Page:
On the giant screen in the arena, as the results electronically unfold, our eyes follow a predictable pattern. They race to first place, flit to second, stop at third. It is when we often look away. As if fourth place is irrelevant, as if the tale of a race is only told in three names, as if any other story doesn't hold us.
Fourth, we think, is the cruellest place. Last place has no chance, but the fourth has a medal chance. They are the almost-famous, caught in sport's "if only" territory, an inch from a podium sometimes and a single heartbeat from bronze.
In the women's mass start road race, five cyclists finished third with the same time. All were 0.01 sec behind second place. But only one stood on the podium and earned bronze while four were relegated to lower positions by the photo-finish picture. None, to our knowledge, publicly and sulkily blamed God or karma.
The ancient Greeks valued both sport and philosophy for perhaps they understood it was tough to compete if you were not a philosopher of sorts. Who else but athletes confront so frequently the profound issue of failure?
No one so young fails so often in public, in slow motion, as they do and must then explain it a few minutes later, while out of breath, to a TV camera which beams images to millions of judgmental people. Often, if we are in a particularly cruel mood, we will say they have failed their nations.
Yet athletes shrug at us and smile at life and carry on. Like sailor Ku Zamil Ku Anas, who left his family for a few months, trained in Europe, had water in his boat and missed a bronze medal in the 470 class, by three points. Then he said about fourth place: "It's okay. I accept it."
We underestimate athletes for they wear fourth place with honesty and without fuss, for it is not an unfamiliar place. They know to be great you must visit fourth place on your way up to gold and they know on your descent to ordinariness you will have to travel that way again.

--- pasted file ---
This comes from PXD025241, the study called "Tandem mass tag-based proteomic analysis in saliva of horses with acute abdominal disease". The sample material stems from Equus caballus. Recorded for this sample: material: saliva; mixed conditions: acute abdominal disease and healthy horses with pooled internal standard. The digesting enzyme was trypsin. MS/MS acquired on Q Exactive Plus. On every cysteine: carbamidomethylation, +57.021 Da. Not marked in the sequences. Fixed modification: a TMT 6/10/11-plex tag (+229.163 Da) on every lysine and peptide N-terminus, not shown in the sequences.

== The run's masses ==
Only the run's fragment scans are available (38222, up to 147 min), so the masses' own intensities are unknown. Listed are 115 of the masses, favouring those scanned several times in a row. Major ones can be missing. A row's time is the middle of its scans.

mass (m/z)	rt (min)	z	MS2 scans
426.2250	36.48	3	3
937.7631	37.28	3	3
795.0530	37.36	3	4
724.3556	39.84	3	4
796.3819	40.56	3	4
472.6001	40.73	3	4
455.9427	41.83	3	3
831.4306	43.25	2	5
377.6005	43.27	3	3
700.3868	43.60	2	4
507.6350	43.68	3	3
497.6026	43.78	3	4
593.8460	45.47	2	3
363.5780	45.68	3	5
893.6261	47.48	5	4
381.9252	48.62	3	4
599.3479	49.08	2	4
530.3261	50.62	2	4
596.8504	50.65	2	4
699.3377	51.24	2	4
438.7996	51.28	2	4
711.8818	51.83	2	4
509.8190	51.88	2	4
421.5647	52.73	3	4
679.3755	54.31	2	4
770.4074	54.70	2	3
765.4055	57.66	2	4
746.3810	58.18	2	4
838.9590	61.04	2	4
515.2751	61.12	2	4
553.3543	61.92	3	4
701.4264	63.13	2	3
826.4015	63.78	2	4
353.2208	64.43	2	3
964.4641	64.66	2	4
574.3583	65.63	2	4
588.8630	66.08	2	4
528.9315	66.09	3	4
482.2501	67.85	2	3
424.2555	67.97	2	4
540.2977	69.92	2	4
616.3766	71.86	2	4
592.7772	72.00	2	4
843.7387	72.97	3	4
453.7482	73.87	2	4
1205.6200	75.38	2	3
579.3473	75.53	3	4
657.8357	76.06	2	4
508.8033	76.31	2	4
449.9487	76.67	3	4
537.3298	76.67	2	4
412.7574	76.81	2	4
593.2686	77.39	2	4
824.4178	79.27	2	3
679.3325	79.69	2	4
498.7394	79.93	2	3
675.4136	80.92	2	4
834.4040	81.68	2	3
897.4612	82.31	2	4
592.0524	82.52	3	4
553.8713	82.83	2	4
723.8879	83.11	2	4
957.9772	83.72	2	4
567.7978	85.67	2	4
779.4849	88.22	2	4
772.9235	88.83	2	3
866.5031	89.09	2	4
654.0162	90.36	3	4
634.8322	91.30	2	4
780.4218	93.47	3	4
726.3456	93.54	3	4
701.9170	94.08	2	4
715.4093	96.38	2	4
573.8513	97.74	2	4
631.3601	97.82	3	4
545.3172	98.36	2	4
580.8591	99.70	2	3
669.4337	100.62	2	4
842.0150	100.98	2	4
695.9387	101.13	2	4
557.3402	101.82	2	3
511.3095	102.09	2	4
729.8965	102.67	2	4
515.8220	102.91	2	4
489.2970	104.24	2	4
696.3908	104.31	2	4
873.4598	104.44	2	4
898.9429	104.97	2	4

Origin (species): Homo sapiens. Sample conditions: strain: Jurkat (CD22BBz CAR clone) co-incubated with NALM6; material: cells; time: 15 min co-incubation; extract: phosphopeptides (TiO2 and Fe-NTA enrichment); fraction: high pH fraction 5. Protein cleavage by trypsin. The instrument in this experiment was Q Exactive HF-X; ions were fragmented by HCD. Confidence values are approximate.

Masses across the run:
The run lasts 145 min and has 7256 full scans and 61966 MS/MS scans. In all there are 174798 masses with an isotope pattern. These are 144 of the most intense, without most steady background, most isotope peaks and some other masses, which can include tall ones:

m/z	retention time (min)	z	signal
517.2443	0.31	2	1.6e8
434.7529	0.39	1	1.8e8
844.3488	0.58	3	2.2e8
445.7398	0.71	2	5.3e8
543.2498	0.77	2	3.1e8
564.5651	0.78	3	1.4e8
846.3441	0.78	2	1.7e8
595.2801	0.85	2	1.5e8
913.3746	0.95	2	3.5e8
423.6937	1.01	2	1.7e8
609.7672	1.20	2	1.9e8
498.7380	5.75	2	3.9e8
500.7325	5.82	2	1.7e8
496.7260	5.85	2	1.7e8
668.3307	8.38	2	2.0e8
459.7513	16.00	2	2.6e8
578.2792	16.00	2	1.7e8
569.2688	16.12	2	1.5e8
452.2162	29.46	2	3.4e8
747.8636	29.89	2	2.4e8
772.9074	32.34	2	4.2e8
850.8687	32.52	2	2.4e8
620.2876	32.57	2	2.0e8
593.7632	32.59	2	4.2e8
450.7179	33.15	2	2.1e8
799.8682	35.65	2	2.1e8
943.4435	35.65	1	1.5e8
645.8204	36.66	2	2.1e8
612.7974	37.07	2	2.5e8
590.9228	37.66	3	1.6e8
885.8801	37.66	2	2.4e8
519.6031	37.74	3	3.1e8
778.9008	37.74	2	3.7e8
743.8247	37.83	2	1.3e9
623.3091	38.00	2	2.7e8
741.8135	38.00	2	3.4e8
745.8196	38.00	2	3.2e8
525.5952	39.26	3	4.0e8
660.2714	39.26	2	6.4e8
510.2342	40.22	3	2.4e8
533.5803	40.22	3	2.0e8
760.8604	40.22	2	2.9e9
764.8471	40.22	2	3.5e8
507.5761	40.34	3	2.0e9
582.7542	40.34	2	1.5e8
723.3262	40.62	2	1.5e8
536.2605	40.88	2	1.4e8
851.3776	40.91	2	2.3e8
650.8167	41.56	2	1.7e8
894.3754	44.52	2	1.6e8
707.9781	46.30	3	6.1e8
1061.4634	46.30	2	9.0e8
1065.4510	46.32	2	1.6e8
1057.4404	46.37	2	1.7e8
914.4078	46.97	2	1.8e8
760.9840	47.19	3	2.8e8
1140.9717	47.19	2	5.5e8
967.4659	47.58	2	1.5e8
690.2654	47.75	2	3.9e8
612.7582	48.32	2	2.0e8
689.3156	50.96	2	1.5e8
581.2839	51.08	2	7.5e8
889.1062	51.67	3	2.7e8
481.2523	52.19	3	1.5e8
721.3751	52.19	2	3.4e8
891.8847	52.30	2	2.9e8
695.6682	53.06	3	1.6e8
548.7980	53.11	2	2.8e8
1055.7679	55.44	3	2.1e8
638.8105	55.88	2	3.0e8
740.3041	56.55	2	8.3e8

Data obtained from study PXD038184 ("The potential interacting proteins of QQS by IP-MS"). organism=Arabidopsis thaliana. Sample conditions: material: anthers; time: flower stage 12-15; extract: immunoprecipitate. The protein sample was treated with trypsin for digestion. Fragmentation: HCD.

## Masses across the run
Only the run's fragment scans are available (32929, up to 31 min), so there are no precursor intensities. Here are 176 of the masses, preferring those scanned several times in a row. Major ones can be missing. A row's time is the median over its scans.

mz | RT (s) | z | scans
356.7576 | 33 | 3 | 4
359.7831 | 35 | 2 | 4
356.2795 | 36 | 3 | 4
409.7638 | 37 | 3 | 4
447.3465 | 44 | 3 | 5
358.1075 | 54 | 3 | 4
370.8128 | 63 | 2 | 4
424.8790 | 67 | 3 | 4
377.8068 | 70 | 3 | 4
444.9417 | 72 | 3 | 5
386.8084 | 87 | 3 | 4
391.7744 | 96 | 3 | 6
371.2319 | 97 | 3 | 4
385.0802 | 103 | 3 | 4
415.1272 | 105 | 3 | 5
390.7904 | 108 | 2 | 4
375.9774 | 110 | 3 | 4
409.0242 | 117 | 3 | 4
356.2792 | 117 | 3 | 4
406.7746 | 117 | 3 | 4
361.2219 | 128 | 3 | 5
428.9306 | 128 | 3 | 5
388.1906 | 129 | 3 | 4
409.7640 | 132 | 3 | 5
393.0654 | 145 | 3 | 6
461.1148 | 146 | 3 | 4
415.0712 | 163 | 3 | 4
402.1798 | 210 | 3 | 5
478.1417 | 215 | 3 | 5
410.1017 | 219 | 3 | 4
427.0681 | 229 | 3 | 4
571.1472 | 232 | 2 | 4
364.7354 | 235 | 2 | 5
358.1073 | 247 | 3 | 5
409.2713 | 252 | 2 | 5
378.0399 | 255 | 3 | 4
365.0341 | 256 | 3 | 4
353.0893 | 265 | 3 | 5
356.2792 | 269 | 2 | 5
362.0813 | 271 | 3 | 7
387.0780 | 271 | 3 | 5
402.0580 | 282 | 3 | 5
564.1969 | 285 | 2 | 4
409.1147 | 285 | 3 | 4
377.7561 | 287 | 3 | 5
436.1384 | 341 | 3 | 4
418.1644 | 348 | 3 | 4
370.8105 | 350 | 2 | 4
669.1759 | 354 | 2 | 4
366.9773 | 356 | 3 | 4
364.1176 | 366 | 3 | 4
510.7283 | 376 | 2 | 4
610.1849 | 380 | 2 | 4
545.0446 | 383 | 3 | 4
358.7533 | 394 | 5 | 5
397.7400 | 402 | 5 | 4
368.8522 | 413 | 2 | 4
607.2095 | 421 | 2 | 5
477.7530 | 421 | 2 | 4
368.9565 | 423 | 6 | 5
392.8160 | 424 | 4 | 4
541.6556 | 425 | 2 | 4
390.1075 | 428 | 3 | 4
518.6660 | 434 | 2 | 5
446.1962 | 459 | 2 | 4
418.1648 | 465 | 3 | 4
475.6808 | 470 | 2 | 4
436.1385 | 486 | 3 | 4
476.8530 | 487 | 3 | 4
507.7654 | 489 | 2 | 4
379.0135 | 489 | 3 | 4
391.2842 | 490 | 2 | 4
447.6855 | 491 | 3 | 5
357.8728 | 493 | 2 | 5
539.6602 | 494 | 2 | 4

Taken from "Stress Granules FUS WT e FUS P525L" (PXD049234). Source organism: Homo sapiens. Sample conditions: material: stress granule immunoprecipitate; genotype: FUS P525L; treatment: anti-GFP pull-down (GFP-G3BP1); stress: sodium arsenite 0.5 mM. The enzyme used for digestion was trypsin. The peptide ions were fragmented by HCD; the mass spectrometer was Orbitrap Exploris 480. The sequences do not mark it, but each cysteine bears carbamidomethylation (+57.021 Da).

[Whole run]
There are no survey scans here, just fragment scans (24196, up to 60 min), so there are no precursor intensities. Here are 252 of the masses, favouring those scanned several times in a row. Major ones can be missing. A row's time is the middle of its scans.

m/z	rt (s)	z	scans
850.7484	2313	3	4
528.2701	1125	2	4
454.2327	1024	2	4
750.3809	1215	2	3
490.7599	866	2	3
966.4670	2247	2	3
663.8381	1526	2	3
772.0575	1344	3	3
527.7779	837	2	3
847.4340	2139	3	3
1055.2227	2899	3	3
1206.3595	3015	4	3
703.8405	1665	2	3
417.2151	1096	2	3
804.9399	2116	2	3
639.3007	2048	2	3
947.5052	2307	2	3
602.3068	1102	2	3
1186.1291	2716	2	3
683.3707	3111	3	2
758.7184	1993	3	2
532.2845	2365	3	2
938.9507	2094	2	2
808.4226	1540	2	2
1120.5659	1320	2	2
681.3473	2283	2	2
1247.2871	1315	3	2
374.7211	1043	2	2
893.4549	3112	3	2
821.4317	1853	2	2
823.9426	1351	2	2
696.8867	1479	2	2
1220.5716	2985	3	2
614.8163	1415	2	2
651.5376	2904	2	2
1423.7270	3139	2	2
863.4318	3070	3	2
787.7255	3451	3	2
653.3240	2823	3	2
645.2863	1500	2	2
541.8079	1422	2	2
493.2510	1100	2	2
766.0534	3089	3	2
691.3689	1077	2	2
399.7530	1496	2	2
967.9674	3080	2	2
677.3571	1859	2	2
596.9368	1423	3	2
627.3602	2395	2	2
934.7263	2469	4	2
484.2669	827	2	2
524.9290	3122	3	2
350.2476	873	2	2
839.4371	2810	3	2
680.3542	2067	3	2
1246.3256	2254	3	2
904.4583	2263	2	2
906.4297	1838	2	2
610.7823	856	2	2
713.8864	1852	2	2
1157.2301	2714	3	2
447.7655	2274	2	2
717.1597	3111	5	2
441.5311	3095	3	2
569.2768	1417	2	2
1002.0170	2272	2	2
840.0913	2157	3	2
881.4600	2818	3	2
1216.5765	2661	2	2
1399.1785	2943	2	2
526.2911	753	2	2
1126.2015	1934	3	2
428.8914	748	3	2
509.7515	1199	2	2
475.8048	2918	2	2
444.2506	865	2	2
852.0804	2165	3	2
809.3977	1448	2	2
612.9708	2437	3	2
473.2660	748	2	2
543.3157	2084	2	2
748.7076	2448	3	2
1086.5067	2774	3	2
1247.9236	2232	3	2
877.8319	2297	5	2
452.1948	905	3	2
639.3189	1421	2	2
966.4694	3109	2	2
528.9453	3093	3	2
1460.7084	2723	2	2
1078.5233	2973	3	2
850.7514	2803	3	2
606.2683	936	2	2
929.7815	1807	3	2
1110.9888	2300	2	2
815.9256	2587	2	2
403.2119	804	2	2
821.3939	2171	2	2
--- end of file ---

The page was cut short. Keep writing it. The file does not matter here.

Our reporters who tracked down fourth-place finishers found frustration of course and disappointment, yet also dignity, delight and decency. Caleb John Christian Stuart came fourth in the shot put and then fourth again in the discus and yet did not lose his candour. "Fourth place is always uncomfortable," he said but then added: "These three that got medals, they deserve it."
Athletes might mope in private but they are creatures almost conditioned to be optimistic. Even in fourth place there has to be something worthy - like say a personal best - because if you can't find any meaning in a performance then how do you start again the next day? Positivity is their armour against the broken heart.
And so Phan Thi Lieu came fourth in the women's mass start road race but she had helped her team-mate win gold and that was both mission and reward. "I completed my duty and I am satisfied," she said.
And so Joshua Tay came fourth in the wakeboard event, yet he said, "I wanted to do my best and this was my best" and that is its own comfort. There is nothing dramatic to these athletes' answers and yet there is something graceful and gallant to them.
Fourth place is part of the natural order of sport, a simple ranking wherein an athlete always know where he stands. Occasionally we forget this. By not allowing a single nation to win gold, silver and bronze in some events - and awarding bronze to fourth place from another nation - we make a mockery of that order and also of sport.
Only merit must decide medals, not some vague notion of regional goodwill and quotas. For third place to be meaningful it cannot ever be a gift. Because fourth place wants to earn it.
This article was first published on June 16, 2015.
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